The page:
Jeff: A lot of schools have asked us. The Chromebook version of RMS Coach is there. There is value in rehearsing on your own with the RMS Coach content. We just don’t have the Rehearsal Live Share components integrated into Chromebook yet. It is on our list. It is something that is definitely going to happen. I would say, in 2021, we’ll get to it. I think we have reasonable odds of having the first iOS version within a month.

David: Well, we’re already in the Apple world you know with school’s macOS. So, what that means is that Apple has a much better way of integrating these materials together. There are things, because so many people want to have both out of the iOS as well as the macOS version so that you can have onto your phone. We’ve found with our internal initial polling, that about 75 percent of people would rather have it on the iPhone before having it on a Chromebook, even though we get a lot of Chromebook questions. And Android as well.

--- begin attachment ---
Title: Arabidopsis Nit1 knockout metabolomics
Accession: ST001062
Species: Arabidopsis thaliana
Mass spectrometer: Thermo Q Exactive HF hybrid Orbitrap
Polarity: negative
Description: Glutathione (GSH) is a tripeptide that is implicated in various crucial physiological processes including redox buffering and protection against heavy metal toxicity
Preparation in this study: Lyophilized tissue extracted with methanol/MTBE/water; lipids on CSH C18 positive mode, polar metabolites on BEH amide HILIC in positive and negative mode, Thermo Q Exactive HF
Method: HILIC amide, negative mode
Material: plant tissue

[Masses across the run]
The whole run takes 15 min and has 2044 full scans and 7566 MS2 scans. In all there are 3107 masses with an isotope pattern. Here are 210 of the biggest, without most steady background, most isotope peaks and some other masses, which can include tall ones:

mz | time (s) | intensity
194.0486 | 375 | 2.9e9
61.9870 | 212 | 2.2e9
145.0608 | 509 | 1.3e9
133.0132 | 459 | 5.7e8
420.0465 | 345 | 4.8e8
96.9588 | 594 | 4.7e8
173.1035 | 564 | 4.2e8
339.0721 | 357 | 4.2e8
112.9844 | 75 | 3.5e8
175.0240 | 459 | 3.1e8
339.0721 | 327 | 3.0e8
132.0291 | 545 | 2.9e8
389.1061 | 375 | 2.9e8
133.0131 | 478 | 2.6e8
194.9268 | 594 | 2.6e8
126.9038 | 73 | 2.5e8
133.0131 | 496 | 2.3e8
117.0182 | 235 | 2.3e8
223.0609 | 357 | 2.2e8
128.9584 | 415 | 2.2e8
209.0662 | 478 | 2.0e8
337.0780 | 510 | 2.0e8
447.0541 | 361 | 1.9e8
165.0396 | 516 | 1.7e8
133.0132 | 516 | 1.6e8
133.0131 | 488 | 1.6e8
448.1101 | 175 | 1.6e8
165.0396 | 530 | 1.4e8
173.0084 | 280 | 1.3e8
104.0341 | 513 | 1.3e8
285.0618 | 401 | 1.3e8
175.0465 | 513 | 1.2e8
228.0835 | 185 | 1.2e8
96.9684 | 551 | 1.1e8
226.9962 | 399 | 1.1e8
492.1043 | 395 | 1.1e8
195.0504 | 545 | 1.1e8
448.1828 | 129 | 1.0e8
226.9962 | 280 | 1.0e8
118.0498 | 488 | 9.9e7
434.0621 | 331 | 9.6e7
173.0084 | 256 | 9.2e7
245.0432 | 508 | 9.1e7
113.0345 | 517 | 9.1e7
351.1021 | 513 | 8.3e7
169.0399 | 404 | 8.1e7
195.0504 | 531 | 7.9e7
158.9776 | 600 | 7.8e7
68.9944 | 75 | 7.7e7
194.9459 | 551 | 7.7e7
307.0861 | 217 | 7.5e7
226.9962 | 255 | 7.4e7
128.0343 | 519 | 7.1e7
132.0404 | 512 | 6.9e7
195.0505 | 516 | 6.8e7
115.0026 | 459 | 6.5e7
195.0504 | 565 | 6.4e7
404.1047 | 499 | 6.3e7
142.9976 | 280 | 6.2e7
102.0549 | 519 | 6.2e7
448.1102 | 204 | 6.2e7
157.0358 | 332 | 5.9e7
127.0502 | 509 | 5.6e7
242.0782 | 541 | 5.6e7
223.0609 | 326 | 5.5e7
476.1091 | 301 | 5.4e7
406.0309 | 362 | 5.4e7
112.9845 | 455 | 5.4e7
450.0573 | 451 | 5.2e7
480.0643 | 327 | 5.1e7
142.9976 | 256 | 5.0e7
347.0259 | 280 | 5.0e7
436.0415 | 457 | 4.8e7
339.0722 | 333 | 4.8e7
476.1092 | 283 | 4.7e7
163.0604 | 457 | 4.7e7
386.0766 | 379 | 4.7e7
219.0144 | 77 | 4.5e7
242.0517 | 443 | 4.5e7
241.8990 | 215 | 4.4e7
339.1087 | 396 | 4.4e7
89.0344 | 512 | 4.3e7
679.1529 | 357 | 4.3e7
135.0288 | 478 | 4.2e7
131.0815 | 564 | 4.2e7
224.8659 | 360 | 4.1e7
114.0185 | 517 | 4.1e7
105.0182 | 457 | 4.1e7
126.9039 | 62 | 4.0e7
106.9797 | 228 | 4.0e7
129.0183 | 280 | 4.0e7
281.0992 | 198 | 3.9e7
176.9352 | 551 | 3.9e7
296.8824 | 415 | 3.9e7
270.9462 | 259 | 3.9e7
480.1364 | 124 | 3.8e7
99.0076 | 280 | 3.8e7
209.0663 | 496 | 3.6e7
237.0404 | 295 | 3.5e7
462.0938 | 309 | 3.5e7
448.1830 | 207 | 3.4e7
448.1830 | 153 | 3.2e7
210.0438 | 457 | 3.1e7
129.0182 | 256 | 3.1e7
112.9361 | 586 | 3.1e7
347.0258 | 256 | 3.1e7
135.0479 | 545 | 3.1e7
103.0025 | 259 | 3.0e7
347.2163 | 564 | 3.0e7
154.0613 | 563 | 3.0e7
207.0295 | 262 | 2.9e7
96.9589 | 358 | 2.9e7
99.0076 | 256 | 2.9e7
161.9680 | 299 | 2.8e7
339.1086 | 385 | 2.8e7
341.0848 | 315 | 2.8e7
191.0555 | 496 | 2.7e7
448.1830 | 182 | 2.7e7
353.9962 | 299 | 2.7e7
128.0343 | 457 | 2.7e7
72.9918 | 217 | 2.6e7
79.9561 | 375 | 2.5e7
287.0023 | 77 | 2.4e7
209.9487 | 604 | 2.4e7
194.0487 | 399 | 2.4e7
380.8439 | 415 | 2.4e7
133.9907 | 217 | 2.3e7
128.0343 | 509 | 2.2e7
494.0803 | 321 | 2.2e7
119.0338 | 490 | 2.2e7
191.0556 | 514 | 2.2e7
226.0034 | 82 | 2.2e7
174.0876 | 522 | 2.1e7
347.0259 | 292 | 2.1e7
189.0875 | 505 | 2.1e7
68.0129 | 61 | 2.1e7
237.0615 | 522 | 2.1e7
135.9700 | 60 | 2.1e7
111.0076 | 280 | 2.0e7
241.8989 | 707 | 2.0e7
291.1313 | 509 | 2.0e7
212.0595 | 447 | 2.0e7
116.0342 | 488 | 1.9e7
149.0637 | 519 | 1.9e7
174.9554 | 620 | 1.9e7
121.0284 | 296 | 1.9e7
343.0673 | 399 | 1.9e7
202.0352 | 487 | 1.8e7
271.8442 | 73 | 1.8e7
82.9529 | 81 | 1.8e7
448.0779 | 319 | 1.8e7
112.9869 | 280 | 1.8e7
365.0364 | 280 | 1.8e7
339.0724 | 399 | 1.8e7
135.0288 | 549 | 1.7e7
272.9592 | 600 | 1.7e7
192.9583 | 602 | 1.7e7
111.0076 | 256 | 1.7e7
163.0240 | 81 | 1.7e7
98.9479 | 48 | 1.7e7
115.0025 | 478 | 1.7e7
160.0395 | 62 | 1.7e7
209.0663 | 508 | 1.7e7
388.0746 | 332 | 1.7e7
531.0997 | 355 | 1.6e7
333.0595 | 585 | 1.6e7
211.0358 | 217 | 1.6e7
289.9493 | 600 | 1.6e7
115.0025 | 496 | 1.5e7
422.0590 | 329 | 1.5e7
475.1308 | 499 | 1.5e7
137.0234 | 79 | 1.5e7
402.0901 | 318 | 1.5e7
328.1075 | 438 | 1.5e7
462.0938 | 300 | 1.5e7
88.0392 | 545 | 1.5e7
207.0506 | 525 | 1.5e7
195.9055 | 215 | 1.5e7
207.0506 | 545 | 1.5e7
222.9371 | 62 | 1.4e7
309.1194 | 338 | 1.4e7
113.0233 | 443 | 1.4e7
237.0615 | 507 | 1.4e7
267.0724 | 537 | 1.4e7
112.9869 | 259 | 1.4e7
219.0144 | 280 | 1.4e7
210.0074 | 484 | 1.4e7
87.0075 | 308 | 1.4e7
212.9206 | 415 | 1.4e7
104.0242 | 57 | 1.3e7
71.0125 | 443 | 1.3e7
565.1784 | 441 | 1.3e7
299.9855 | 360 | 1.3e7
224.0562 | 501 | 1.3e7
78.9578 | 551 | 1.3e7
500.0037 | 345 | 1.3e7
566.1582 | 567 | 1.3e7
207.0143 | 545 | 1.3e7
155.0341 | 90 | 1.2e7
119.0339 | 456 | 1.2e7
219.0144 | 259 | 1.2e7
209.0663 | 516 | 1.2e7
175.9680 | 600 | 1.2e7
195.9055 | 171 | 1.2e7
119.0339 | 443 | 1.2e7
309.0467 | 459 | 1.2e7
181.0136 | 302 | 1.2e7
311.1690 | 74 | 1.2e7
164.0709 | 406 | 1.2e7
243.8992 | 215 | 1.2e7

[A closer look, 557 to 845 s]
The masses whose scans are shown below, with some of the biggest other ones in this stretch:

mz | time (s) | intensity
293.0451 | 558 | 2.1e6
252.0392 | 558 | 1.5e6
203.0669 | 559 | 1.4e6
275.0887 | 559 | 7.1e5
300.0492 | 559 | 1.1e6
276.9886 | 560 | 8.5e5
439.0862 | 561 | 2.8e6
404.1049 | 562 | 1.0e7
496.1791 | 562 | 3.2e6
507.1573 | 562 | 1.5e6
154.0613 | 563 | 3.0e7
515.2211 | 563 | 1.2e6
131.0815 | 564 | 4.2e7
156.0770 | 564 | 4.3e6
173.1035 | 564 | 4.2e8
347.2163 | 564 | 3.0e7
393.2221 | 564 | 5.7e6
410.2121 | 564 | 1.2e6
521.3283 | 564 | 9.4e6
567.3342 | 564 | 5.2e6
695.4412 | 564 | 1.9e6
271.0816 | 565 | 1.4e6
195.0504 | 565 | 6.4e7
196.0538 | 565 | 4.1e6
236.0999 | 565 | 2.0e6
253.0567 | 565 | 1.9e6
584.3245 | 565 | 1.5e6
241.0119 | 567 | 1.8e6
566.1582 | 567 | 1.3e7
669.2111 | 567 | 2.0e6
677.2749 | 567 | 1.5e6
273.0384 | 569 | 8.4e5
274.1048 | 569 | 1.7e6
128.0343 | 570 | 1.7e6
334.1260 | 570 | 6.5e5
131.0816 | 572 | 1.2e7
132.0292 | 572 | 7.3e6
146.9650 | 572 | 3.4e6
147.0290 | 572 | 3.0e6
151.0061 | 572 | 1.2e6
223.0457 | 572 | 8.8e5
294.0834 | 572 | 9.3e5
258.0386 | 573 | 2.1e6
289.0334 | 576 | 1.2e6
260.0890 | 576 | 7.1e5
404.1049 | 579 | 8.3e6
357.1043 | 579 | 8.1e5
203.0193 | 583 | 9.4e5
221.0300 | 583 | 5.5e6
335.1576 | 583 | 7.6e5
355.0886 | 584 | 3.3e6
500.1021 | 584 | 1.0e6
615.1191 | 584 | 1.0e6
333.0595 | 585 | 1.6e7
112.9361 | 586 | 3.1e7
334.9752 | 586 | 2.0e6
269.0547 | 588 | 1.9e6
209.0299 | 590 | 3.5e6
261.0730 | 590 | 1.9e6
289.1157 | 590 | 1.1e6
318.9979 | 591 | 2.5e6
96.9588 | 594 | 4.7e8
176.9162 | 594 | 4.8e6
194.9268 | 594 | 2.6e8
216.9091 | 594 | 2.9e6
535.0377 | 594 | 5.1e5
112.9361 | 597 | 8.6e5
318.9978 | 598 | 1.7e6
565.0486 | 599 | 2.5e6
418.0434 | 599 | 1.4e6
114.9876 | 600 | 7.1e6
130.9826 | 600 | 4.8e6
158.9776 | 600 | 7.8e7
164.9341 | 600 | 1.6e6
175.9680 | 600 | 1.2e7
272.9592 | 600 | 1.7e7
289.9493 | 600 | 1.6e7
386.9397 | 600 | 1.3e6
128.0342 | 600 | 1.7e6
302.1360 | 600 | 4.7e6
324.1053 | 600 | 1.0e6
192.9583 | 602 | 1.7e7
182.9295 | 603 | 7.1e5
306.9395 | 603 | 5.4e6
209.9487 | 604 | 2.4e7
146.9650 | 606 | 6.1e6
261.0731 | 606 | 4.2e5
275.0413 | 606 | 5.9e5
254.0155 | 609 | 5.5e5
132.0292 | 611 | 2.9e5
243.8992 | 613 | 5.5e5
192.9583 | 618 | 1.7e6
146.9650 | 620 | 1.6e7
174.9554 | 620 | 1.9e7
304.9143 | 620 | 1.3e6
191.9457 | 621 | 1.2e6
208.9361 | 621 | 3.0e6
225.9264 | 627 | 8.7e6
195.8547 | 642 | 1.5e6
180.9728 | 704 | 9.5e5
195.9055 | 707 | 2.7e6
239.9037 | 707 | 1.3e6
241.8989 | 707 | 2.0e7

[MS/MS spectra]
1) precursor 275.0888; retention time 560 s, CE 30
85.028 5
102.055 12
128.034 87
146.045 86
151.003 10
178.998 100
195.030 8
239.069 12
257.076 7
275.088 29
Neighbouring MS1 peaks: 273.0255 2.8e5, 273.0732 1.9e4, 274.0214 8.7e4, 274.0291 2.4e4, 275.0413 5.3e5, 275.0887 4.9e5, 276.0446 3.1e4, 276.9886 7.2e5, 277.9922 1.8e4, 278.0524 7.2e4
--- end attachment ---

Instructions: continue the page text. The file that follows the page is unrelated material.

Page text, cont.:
• Basic RLS session with MIDI accompaniment in RMS Coach

• A cappella RLS rehearsal session example in RMS Coach

• Standard audio RLS session with multichannel recording in RMS Mix.